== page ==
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The Art of Travel Audio Cassette – Audiobook, Unabridged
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The urge to be somewhere else is one of the abiding traits of human nature; in The Art of Travel author Alain de Botton (The Consolations of Philosophy, How Proust Can Change Your Life) sets out to discover why in his own inimitably witty and discursive way.
Of course, the proximate reasons we travel are many and various: as de Botton explains. Using the travel experiences of great writers and artists, like Van Gogh, Ruskin, Huysmans and Wordsworth (in Provence, Venice, Belgium and the Lake District respectively), de Botton shows that men will travel to see beautiful buildings, or climb beautiful mountains, or make love to beautiful (and comparatively amoral) women. But, using the same artists, de Botton also shows that there is an underlying theme to all travel: the urge for difference, for the rhapsody of change. That this is an urge more often disappointed than gratified only makes the condition more poignant. One of de Botton's best chapters, on Flaubert, amplifies this tragicomic point: the French novelist spent enervating years in genteel Normandy longing for the sensual splendours of Egypt, then, when he finally reached the pyramids, he promptly lapsed into maudlin nostalgia for rainy, bourgeois Rouen.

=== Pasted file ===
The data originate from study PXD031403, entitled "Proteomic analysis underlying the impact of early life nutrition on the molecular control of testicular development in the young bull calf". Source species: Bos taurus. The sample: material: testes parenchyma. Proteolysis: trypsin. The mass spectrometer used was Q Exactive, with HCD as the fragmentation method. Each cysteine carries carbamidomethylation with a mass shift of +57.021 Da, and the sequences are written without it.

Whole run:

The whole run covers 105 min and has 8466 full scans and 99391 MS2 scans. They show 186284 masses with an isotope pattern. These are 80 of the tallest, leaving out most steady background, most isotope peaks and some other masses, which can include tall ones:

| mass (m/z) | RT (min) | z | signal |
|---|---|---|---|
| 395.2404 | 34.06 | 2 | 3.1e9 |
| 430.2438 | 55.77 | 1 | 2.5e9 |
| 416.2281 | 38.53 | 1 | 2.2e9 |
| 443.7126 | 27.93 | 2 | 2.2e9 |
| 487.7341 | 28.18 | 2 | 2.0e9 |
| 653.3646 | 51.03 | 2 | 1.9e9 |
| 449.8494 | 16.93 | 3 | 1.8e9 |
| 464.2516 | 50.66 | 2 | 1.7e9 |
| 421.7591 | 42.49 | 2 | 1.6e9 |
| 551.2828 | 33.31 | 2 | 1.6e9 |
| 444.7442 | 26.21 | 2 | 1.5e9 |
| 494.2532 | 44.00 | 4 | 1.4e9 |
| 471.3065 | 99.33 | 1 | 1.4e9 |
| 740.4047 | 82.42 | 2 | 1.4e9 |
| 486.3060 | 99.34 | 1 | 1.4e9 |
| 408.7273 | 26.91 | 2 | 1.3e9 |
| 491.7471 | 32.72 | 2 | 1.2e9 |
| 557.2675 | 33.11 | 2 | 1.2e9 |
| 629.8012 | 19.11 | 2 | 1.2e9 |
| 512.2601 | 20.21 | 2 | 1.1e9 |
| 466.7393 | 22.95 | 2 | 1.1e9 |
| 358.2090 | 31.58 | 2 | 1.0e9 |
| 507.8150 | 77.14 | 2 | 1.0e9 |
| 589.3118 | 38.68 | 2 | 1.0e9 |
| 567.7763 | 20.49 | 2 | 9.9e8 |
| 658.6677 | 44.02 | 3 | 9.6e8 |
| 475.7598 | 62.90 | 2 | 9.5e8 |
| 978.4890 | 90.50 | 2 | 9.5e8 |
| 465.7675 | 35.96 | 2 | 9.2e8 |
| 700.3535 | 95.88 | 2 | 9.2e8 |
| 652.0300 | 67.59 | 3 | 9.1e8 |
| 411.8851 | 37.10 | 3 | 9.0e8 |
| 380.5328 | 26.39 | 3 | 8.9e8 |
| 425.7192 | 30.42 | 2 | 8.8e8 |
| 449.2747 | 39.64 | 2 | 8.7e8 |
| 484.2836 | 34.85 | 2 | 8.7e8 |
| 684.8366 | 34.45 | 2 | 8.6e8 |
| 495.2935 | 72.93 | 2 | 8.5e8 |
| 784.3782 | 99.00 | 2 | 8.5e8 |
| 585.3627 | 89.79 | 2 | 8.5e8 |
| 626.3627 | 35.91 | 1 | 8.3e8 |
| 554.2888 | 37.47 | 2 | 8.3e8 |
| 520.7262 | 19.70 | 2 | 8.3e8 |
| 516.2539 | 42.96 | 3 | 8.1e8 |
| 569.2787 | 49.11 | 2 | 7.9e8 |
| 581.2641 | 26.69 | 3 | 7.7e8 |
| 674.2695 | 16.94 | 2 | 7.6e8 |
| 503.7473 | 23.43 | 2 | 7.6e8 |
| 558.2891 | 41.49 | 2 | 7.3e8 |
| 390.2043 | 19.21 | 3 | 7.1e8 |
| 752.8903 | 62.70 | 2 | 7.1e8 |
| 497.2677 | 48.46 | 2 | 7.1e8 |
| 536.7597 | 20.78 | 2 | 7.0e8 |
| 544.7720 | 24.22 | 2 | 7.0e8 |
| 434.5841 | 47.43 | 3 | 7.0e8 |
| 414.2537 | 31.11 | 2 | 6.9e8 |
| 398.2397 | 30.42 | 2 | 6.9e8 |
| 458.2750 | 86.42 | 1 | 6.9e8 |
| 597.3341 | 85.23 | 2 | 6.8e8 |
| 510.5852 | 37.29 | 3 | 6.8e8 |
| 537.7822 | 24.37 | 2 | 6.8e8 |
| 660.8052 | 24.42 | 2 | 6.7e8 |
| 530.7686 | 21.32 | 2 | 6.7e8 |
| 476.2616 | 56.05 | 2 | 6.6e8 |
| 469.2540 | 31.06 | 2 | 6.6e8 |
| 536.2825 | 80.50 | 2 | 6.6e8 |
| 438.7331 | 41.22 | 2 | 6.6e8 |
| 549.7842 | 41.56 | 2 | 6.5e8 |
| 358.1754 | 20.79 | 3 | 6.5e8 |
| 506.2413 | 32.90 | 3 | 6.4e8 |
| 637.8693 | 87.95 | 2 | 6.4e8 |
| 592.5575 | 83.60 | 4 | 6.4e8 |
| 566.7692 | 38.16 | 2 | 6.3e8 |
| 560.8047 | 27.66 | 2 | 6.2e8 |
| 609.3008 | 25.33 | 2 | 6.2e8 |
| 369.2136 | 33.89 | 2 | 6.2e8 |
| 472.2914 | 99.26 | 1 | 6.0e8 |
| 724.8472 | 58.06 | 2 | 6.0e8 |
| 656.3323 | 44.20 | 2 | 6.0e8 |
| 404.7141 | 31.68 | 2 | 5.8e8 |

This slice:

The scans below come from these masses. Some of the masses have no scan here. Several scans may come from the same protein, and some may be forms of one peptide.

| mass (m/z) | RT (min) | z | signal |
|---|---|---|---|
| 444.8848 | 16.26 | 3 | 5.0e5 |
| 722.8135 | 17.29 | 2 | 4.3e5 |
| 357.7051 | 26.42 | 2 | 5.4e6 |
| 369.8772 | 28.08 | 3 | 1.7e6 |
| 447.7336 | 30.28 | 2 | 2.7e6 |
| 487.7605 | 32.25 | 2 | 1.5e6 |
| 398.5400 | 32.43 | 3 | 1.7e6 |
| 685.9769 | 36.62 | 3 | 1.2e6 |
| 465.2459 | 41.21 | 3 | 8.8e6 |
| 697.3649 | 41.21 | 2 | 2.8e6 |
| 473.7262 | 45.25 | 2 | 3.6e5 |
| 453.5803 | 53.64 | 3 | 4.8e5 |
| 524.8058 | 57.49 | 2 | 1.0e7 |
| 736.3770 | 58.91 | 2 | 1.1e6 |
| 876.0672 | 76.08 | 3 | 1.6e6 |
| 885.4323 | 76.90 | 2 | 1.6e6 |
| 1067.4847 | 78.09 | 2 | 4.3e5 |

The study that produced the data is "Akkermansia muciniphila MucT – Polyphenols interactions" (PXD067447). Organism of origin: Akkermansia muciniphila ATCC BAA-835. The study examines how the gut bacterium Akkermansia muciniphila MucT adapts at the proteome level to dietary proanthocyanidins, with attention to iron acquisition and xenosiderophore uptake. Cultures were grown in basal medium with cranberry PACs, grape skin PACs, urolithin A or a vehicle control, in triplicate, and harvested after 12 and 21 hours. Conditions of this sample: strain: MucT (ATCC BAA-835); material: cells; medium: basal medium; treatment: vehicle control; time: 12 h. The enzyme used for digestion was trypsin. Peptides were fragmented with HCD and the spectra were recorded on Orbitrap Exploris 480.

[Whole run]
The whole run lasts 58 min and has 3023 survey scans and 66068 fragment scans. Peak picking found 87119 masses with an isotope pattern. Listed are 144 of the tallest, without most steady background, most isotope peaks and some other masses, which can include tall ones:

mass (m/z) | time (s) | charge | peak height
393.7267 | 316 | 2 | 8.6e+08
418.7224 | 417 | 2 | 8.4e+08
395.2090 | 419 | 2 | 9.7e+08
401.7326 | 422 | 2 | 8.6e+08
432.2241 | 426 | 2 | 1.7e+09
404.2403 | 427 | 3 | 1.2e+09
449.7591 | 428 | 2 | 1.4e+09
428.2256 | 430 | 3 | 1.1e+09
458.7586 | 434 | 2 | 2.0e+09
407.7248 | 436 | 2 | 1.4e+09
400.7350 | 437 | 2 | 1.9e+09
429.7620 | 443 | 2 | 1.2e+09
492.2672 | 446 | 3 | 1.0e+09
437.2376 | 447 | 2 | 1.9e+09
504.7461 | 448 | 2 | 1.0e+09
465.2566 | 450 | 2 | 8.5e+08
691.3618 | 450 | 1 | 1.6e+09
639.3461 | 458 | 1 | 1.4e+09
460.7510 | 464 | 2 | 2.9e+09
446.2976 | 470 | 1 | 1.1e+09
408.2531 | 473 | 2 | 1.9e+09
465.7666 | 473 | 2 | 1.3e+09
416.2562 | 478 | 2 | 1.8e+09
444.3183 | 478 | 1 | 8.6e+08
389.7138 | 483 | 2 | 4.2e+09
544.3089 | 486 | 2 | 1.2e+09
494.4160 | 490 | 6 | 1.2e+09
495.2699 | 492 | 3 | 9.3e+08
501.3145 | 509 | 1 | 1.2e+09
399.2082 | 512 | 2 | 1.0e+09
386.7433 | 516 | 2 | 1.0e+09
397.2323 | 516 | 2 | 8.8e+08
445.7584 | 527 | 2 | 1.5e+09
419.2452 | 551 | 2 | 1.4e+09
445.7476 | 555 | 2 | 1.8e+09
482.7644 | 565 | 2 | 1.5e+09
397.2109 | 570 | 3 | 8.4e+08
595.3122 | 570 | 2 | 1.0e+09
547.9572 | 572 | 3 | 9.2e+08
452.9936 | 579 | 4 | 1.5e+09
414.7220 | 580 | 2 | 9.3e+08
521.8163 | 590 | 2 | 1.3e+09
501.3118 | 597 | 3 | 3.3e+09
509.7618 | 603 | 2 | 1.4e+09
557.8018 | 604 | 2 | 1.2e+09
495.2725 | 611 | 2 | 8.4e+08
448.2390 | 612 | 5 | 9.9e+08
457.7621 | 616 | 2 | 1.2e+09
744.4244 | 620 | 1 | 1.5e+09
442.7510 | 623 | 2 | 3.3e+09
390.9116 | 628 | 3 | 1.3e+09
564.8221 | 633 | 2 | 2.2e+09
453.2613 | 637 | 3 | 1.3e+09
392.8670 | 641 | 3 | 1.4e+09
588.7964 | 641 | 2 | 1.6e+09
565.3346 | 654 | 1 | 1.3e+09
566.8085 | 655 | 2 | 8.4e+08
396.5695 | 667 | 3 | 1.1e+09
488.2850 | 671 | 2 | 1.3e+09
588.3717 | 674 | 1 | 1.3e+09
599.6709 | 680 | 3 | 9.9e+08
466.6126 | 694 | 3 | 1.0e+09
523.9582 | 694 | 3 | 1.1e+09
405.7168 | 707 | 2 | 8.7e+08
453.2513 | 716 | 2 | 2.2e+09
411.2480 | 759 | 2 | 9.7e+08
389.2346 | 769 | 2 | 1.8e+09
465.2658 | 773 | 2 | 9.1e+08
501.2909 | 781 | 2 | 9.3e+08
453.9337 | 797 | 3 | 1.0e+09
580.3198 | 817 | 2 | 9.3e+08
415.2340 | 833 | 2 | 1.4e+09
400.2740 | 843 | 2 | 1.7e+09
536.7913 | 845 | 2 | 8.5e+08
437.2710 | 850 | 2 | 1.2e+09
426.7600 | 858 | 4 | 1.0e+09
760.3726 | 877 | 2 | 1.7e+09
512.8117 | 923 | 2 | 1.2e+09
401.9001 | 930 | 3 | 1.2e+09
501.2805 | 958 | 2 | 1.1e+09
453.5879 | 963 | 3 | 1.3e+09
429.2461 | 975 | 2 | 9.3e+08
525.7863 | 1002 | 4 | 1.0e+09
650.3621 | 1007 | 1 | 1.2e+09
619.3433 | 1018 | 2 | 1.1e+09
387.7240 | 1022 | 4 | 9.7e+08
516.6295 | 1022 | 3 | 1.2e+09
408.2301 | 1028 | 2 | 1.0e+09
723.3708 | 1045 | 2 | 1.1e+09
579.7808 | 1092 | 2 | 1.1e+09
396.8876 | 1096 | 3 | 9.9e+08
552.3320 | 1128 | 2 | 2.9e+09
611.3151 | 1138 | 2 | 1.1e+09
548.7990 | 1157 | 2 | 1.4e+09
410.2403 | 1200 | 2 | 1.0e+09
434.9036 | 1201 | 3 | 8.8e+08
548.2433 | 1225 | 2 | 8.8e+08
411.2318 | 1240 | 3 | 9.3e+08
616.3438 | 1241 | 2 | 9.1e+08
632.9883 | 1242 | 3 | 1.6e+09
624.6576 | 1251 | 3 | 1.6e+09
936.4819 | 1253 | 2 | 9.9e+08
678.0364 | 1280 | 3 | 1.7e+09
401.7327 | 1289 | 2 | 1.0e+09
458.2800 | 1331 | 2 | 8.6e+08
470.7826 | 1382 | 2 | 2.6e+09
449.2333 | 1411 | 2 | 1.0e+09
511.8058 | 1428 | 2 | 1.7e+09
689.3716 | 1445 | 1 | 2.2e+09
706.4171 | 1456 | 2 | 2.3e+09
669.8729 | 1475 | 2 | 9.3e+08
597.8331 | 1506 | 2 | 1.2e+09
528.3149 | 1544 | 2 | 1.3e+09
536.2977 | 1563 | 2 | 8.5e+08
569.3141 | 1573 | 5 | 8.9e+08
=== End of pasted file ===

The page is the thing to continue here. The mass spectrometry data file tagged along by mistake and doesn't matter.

If there are flaws in this, de Botton's latest and perhaps most readable book, they are the usual suspects: just occasionally the author comes across as a bit long-winded and self-regarding. However, this is such a pleasant and effortless read even these flaws can be taken as endearing characteristics--like the lizards who kip in the bath in your otherwise idyllic holiday villa.--Sean Thomas --This text refers to the Paperback edition.
'Lucid, fluid, uplifting' Sunday Times --This text refers to the Paperback edition.See all Product description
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Thought provoking and interesting use of both characters and illustrative examples, although a little wordy on some of the descriptive parts and it reads a little as if it was originally a series of lectures or separate articles.